Alfonso Soriano has had a very nice start to the season, so the fans that call for his head every time he makes a mistake in the field have been quieted a bit. That's about as much as anyone capable of rational, logical thought can expect from Soriano here in the beginning of the "bad part" of his mega-contract.
It seems that most fans' expectations had finally been brought down from expecting the 40/40 player that Jim Hendry John McDonough signed before the 2007 season. We realized Soriano's best days are behind him and we hope he can put out the production of a decent starter at the bottom of the lineup to negate his defensive deficiencies. As a fanbase, I think we've finally come to grips with the fact that Soriano will never be "worth" the money he makes each season.
Then here comes Gordon Wittenmyer talking about Soriano maybe hitting 50 homeruns this season and being totally serious about it.
Could this be the year Alfonso Soriano not only plays 150 games or more for the Cubs but also puts up some of the big numbers that his 40 home runs/40 stolen bases history and $136 million contract promised four years ago?
This would be like if I asked if this was the year that Gordon Wittenmyer finally became a serious beat-writer who didn't have to resort to appealing to the lowest common denominator in his writing. It just isn't fair to ask that question when the answer is most likely "No."
Of course, this is a nice change for Gordo and the rest of the media to at least be acknowledging that Soriano is doing some good things on the baseball field, but why is that not good enough? Why do we have to raise expectations on a 35-year old (at best) that is clearly in decline? Soriano's 2006 season was his best of his career and he had an OPS of .913. This year he is at .911 so far. Why would anyone even suggest he could keep this pace up for a full season at his age? It is just not fair to Soriano to raise those kind of expectations.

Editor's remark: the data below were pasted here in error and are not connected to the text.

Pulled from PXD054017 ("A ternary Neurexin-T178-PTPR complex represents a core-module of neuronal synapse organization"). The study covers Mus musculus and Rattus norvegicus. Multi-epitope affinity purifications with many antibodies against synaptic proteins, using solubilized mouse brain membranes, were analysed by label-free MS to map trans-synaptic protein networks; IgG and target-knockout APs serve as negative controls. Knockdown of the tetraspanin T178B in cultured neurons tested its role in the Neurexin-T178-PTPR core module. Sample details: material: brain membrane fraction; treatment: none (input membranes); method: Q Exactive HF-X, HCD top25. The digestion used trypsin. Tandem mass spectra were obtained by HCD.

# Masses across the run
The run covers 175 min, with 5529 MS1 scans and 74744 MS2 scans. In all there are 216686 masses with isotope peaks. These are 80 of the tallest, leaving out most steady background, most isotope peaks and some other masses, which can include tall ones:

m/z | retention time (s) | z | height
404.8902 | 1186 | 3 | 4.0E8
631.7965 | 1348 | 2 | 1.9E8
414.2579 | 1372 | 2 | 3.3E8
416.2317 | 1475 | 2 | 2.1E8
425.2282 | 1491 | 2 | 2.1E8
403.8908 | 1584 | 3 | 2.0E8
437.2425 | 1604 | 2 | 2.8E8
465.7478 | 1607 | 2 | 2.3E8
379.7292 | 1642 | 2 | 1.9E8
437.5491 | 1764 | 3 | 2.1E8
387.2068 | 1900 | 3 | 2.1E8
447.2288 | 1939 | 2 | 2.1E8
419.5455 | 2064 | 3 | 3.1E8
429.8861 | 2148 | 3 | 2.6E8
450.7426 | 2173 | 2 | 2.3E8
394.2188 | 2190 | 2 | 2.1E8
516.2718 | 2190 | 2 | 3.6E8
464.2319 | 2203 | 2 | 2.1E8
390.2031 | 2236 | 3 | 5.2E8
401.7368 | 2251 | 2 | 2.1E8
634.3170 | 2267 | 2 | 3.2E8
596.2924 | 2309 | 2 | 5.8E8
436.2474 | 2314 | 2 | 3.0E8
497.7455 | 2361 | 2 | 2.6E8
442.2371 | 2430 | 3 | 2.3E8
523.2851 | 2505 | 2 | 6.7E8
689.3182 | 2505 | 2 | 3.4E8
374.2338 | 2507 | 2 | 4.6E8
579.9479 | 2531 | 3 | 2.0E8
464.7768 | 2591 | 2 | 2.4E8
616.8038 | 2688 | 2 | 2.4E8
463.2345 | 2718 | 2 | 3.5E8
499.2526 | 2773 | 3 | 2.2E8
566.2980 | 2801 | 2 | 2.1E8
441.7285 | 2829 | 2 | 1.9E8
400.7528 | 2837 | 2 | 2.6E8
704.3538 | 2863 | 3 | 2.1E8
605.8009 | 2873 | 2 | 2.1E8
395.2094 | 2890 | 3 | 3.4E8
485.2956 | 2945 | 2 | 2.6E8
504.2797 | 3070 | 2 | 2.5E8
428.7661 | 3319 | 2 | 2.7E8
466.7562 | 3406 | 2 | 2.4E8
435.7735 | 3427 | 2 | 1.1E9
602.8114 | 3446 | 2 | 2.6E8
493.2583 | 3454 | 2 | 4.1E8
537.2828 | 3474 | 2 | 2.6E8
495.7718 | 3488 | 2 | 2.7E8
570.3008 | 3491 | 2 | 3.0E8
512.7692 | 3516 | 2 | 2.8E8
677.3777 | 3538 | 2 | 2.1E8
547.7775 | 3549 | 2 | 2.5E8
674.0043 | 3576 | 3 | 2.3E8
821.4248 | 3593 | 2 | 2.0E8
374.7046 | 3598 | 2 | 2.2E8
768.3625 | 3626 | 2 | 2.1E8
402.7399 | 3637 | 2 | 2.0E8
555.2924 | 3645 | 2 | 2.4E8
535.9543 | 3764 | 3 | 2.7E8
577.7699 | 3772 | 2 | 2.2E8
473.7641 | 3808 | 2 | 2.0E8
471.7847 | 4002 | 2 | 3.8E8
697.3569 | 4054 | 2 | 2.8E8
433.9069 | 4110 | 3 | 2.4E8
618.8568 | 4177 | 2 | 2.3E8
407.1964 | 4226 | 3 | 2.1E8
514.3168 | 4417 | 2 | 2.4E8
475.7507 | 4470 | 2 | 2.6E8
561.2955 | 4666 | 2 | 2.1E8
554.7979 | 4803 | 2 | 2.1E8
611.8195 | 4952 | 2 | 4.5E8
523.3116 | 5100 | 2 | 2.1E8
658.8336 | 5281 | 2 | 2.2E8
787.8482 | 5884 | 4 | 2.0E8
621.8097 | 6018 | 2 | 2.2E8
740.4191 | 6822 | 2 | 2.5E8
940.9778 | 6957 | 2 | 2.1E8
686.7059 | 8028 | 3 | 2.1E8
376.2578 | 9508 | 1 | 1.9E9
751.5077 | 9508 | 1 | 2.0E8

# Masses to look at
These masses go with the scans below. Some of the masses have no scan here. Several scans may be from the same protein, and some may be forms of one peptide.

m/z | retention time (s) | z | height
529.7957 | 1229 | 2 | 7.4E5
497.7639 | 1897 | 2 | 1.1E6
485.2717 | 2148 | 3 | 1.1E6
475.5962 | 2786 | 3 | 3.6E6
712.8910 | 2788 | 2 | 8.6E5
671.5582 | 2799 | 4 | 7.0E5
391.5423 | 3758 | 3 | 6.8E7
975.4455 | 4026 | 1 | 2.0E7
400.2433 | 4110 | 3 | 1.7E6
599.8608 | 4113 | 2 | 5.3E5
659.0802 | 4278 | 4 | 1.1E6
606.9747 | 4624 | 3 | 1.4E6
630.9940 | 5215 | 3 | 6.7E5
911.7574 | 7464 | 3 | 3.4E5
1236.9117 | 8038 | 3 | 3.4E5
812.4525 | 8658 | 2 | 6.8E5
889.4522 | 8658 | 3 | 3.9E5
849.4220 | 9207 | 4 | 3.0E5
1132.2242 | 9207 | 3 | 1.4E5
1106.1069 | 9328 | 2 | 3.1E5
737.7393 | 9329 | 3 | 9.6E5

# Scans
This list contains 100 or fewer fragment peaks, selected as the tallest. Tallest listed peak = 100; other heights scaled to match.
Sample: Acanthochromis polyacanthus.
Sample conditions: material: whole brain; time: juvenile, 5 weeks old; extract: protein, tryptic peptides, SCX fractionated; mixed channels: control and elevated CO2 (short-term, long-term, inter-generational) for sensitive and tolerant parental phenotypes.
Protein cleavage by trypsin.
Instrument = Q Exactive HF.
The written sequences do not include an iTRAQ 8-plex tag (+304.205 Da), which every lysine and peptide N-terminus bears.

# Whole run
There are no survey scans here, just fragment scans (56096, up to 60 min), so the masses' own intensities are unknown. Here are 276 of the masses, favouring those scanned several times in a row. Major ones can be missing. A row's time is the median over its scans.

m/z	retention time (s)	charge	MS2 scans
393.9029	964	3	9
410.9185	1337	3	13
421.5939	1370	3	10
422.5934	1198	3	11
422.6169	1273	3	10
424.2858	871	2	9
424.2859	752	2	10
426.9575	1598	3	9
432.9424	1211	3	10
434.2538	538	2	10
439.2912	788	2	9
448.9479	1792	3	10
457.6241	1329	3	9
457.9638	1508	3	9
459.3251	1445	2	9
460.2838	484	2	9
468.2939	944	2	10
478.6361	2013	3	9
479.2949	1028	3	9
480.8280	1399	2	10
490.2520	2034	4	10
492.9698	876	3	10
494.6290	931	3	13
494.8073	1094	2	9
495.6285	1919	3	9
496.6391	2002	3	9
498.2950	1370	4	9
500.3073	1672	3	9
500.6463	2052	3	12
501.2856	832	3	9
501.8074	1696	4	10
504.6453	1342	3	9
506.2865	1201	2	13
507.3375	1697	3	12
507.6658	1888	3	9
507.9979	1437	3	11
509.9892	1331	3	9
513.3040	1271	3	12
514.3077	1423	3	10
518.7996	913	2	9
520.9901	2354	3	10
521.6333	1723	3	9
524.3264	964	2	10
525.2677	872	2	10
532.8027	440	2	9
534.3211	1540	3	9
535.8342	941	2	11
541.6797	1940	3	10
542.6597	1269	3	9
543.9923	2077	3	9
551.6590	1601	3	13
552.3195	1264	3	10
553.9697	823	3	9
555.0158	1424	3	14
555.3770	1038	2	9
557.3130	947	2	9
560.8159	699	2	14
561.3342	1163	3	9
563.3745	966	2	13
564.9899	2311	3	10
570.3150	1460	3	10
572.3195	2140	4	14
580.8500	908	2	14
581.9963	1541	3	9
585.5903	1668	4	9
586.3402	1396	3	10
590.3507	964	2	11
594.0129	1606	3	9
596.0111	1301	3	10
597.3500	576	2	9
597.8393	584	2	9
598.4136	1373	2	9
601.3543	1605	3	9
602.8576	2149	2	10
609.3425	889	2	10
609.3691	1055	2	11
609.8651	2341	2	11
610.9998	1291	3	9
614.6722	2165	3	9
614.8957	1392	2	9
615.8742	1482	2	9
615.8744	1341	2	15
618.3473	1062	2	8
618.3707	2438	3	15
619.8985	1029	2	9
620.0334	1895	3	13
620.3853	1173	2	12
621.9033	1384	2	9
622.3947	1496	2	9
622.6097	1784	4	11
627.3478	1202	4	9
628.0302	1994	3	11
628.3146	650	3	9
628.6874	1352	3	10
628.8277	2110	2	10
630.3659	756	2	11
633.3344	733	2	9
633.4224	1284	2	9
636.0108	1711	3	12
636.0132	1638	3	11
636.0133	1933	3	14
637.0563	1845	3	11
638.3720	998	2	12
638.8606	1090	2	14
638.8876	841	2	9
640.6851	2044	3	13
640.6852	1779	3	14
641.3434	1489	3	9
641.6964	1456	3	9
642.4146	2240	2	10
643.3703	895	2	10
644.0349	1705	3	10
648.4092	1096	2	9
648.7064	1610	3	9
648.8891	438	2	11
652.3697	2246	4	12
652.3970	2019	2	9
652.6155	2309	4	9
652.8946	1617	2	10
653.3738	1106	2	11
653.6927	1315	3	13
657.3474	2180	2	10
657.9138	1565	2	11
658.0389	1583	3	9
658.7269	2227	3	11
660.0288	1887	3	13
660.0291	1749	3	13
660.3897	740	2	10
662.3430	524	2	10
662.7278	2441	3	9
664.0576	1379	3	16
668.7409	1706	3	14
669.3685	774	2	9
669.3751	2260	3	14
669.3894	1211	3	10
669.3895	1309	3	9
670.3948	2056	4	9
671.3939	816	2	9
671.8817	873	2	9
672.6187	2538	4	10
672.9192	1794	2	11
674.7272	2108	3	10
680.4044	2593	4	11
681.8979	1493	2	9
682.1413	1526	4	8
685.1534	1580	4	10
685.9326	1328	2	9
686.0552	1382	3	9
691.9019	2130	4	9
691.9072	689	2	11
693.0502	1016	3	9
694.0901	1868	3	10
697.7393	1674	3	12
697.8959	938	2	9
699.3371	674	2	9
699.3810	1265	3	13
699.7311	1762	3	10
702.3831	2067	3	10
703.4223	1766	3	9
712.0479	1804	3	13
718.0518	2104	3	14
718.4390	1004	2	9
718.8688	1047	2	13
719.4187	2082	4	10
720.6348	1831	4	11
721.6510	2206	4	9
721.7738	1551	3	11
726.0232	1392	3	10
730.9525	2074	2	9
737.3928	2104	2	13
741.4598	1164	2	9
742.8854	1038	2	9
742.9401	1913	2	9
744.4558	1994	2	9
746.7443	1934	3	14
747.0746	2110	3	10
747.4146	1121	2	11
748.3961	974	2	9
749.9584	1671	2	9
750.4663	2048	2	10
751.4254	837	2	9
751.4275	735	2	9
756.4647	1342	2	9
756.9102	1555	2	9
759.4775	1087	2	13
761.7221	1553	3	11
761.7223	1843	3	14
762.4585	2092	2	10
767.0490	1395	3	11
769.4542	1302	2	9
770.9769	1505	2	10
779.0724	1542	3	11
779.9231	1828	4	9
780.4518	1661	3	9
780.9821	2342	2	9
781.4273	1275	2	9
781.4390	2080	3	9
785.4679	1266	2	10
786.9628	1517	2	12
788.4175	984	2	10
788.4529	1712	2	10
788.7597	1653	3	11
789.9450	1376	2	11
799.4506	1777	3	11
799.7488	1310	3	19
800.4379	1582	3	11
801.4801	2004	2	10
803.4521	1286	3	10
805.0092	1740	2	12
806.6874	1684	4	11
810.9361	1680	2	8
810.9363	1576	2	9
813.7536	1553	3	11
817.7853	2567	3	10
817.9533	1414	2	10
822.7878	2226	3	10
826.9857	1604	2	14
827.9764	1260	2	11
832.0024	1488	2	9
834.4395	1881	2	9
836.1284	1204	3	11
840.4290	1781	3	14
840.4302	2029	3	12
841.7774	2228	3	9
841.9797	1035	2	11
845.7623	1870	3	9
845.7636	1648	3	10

Hitting coach Rudy Jaramillo said he sees renewed confidence in Soriano and improved lower-half hitting mechanics that are allowing him to be in a better hitting position sooner and to see the ball longer.
Can't we just leave it at this? Can't we just have hope that Soriano, as a result of Jaramillo's work with him, might avoid some of the crippling slumps that have plagued him his whole career? Can't we surmise that Soriano seems poised to post numbers that would be an improvement on his 2010 season? Isn't that good enough? Why do we have to go and extrapolate out that he's on a 53 HR pace and seriously wonder if he can keep it up?
Sure, he might, but it isn't probable and barely plausible even taking Jaramillo's work with Soriano into account. But being reasonable and logical doesn't sell newspapers, so we'll blow this all out of proportion and when Soriano finishes with 25-30 HRs, everybody will still be down on him for not being able to keep up his early-season pace (probably after Gordo points out how his pace has slowed in a later piece).
So thanks for feeding the stupidity that our fan base gets pegged with, Gord.